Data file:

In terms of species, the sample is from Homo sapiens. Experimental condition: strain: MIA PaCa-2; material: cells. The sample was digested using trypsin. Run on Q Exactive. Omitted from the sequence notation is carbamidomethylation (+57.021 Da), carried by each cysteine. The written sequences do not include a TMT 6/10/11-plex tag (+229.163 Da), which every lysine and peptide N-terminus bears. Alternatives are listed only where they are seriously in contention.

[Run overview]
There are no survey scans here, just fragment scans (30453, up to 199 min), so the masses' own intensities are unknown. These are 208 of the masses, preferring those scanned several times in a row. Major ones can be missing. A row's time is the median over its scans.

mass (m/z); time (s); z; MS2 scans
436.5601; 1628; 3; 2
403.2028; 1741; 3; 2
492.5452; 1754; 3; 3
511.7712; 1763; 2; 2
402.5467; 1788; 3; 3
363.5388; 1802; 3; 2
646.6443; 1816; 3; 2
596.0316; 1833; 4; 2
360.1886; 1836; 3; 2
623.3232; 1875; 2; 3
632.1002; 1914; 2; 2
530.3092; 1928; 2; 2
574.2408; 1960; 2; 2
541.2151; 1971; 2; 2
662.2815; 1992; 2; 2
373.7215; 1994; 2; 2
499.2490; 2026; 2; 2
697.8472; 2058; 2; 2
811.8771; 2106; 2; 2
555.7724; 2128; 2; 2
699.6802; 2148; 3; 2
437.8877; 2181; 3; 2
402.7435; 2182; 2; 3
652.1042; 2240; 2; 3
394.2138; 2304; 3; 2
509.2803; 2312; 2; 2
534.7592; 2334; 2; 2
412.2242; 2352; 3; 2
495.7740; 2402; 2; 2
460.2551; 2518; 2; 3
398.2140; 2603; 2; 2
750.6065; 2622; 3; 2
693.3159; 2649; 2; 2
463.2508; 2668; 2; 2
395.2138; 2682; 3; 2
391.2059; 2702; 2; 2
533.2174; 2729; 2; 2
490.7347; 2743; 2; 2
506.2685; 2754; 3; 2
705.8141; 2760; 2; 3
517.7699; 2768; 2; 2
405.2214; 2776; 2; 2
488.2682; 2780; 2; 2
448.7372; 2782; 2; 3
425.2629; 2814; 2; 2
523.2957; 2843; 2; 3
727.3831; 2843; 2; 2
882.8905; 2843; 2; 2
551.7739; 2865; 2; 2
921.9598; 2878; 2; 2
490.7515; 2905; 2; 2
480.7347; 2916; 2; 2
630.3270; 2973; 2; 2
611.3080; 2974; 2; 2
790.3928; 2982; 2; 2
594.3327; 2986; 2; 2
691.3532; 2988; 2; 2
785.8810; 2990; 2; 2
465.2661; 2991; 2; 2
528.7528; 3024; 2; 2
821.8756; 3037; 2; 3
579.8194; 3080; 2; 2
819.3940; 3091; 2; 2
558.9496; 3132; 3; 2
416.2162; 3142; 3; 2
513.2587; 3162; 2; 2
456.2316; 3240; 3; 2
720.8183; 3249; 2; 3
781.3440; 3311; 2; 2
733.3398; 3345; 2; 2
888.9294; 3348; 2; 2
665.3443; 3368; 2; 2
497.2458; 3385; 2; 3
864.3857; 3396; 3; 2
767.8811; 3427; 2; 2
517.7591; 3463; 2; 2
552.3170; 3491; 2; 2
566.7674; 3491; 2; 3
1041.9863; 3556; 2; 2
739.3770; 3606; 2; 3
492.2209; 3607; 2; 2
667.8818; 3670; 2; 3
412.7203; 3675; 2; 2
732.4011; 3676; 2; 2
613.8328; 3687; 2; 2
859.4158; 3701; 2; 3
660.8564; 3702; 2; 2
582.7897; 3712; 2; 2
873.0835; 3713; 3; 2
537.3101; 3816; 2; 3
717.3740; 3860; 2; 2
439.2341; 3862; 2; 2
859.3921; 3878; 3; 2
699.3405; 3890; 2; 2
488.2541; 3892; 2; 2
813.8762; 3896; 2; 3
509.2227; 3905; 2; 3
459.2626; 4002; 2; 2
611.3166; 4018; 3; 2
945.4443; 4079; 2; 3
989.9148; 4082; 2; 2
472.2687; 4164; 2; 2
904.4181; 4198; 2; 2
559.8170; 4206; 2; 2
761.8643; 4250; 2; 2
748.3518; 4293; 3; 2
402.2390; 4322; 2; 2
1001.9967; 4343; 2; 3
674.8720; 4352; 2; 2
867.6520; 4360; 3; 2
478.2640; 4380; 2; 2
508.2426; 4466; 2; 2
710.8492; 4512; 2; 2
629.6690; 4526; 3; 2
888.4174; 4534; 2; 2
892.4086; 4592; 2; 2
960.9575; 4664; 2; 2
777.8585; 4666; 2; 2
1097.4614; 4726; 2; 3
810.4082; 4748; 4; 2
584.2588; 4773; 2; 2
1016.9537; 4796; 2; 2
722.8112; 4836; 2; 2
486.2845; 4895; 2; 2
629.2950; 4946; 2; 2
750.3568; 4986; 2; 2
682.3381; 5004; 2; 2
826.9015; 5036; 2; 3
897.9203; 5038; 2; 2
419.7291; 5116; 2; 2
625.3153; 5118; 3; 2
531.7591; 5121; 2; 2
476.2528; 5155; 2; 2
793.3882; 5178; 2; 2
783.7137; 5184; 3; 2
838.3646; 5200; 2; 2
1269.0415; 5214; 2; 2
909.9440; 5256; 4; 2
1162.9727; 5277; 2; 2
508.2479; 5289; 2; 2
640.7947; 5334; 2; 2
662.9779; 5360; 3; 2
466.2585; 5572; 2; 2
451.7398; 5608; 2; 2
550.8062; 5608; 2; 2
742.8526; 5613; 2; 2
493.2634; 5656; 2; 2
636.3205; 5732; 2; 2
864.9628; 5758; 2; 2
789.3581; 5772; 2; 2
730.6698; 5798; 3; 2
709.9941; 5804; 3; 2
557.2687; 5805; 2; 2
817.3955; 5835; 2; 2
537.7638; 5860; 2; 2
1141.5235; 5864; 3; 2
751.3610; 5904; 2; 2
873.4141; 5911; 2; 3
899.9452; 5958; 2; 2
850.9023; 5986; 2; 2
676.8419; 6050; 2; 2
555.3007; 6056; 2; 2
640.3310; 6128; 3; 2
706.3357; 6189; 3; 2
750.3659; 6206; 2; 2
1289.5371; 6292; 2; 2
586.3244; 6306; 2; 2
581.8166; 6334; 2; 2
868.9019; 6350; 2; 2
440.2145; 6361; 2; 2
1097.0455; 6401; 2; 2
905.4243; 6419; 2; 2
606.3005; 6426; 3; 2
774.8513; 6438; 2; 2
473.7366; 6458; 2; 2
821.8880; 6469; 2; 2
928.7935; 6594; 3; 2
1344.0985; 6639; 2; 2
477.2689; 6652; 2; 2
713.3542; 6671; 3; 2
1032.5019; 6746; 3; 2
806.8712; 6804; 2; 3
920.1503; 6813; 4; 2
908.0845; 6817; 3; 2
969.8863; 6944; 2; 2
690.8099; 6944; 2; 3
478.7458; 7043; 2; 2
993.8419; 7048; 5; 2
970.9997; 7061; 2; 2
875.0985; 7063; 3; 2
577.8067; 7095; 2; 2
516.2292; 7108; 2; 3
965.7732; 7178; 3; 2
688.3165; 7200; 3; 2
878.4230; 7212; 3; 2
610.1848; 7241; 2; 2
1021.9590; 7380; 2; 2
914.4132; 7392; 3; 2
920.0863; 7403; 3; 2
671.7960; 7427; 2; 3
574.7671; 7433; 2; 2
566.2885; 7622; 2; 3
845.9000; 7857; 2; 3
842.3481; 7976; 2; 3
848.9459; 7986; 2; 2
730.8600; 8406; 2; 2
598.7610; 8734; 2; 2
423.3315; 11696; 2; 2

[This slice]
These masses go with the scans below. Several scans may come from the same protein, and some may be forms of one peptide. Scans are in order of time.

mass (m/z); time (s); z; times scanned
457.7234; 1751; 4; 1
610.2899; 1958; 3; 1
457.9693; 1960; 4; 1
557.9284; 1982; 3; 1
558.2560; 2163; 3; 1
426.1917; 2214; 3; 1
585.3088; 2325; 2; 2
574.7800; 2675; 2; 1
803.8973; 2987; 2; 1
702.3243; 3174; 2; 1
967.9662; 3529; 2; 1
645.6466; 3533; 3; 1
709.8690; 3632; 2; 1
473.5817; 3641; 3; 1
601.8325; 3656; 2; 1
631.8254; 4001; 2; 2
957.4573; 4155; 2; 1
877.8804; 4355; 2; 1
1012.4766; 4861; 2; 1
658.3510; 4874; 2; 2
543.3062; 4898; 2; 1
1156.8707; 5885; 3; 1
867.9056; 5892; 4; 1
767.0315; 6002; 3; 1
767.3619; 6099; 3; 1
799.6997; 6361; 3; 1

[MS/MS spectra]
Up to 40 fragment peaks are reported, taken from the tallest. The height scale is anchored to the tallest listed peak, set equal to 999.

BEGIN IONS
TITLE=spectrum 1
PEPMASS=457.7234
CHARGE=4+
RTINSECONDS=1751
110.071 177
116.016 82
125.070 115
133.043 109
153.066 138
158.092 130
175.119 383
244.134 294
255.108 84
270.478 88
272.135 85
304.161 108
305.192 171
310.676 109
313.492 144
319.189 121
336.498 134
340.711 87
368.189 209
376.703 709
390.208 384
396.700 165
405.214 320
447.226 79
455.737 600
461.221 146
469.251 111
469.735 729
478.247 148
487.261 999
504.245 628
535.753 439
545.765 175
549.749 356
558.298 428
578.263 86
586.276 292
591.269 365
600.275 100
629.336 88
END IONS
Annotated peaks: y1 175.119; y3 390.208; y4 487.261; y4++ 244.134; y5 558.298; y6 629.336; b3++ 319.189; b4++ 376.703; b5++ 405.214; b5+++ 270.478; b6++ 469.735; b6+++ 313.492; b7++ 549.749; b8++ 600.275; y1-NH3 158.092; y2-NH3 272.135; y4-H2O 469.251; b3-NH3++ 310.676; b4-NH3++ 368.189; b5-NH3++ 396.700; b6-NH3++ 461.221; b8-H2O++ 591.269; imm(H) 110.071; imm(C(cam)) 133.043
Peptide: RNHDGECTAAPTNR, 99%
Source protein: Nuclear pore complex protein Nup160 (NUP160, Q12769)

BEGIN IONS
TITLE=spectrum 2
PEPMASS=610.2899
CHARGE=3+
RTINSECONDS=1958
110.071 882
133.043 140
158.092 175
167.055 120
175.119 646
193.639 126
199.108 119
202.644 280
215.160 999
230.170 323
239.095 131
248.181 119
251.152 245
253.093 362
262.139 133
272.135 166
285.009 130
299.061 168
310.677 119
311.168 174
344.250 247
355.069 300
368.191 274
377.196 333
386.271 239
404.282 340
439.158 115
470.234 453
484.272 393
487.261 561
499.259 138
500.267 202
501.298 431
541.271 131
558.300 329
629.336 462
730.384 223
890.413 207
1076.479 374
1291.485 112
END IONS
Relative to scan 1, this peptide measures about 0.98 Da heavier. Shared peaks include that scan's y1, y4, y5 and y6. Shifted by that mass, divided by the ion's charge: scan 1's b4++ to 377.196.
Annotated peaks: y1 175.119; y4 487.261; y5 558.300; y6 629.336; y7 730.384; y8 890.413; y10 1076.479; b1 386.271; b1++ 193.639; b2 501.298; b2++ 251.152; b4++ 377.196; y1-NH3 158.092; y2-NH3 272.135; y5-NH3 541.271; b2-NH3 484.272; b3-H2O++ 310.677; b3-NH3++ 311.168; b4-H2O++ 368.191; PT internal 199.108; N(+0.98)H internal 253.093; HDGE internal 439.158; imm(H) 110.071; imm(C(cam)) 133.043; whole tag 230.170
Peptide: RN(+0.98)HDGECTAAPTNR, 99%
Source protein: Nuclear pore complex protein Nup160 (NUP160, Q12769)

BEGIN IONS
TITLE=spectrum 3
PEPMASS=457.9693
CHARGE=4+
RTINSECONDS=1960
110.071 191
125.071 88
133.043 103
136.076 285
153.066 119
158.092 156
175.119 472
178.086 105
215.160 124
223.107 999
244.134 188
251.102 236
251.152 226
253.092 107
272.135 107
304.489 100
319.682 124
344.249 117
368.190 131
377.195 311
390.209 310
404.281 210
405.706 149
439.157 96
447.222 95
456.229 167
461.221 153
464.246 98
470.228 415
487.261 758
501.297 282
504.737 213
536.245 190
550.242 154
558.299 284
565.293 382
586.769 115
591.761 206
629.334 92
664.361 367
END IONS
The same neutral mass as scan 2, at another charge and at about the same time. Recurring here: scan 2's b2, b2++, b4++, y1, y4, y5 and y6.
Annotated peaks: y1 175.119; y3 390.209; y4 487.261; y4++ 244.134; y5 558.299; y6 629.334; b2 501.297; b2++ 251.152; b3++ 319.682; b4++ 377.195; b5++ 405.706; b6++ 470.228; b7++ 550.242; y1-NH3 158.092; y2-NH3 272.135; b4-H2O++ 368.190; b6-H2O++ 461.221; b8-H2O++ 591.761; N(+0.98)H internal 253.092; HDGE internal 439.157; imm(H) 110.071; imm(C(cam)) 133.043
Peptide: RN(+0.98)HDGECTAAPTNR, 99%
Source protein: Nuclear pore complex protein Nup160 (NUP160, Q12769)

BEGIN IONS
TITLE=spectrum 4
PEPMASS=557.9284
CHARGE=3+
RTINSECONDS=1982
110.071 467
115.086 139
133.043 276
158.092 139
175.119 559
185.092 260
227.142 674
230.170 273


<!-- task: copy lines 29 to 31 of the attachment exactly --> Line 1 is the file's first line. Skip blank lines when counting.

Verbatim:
394.2138; 2304; 3; 2
509.2803; 2312; 2; 2
534.7592; 2334; 2; 2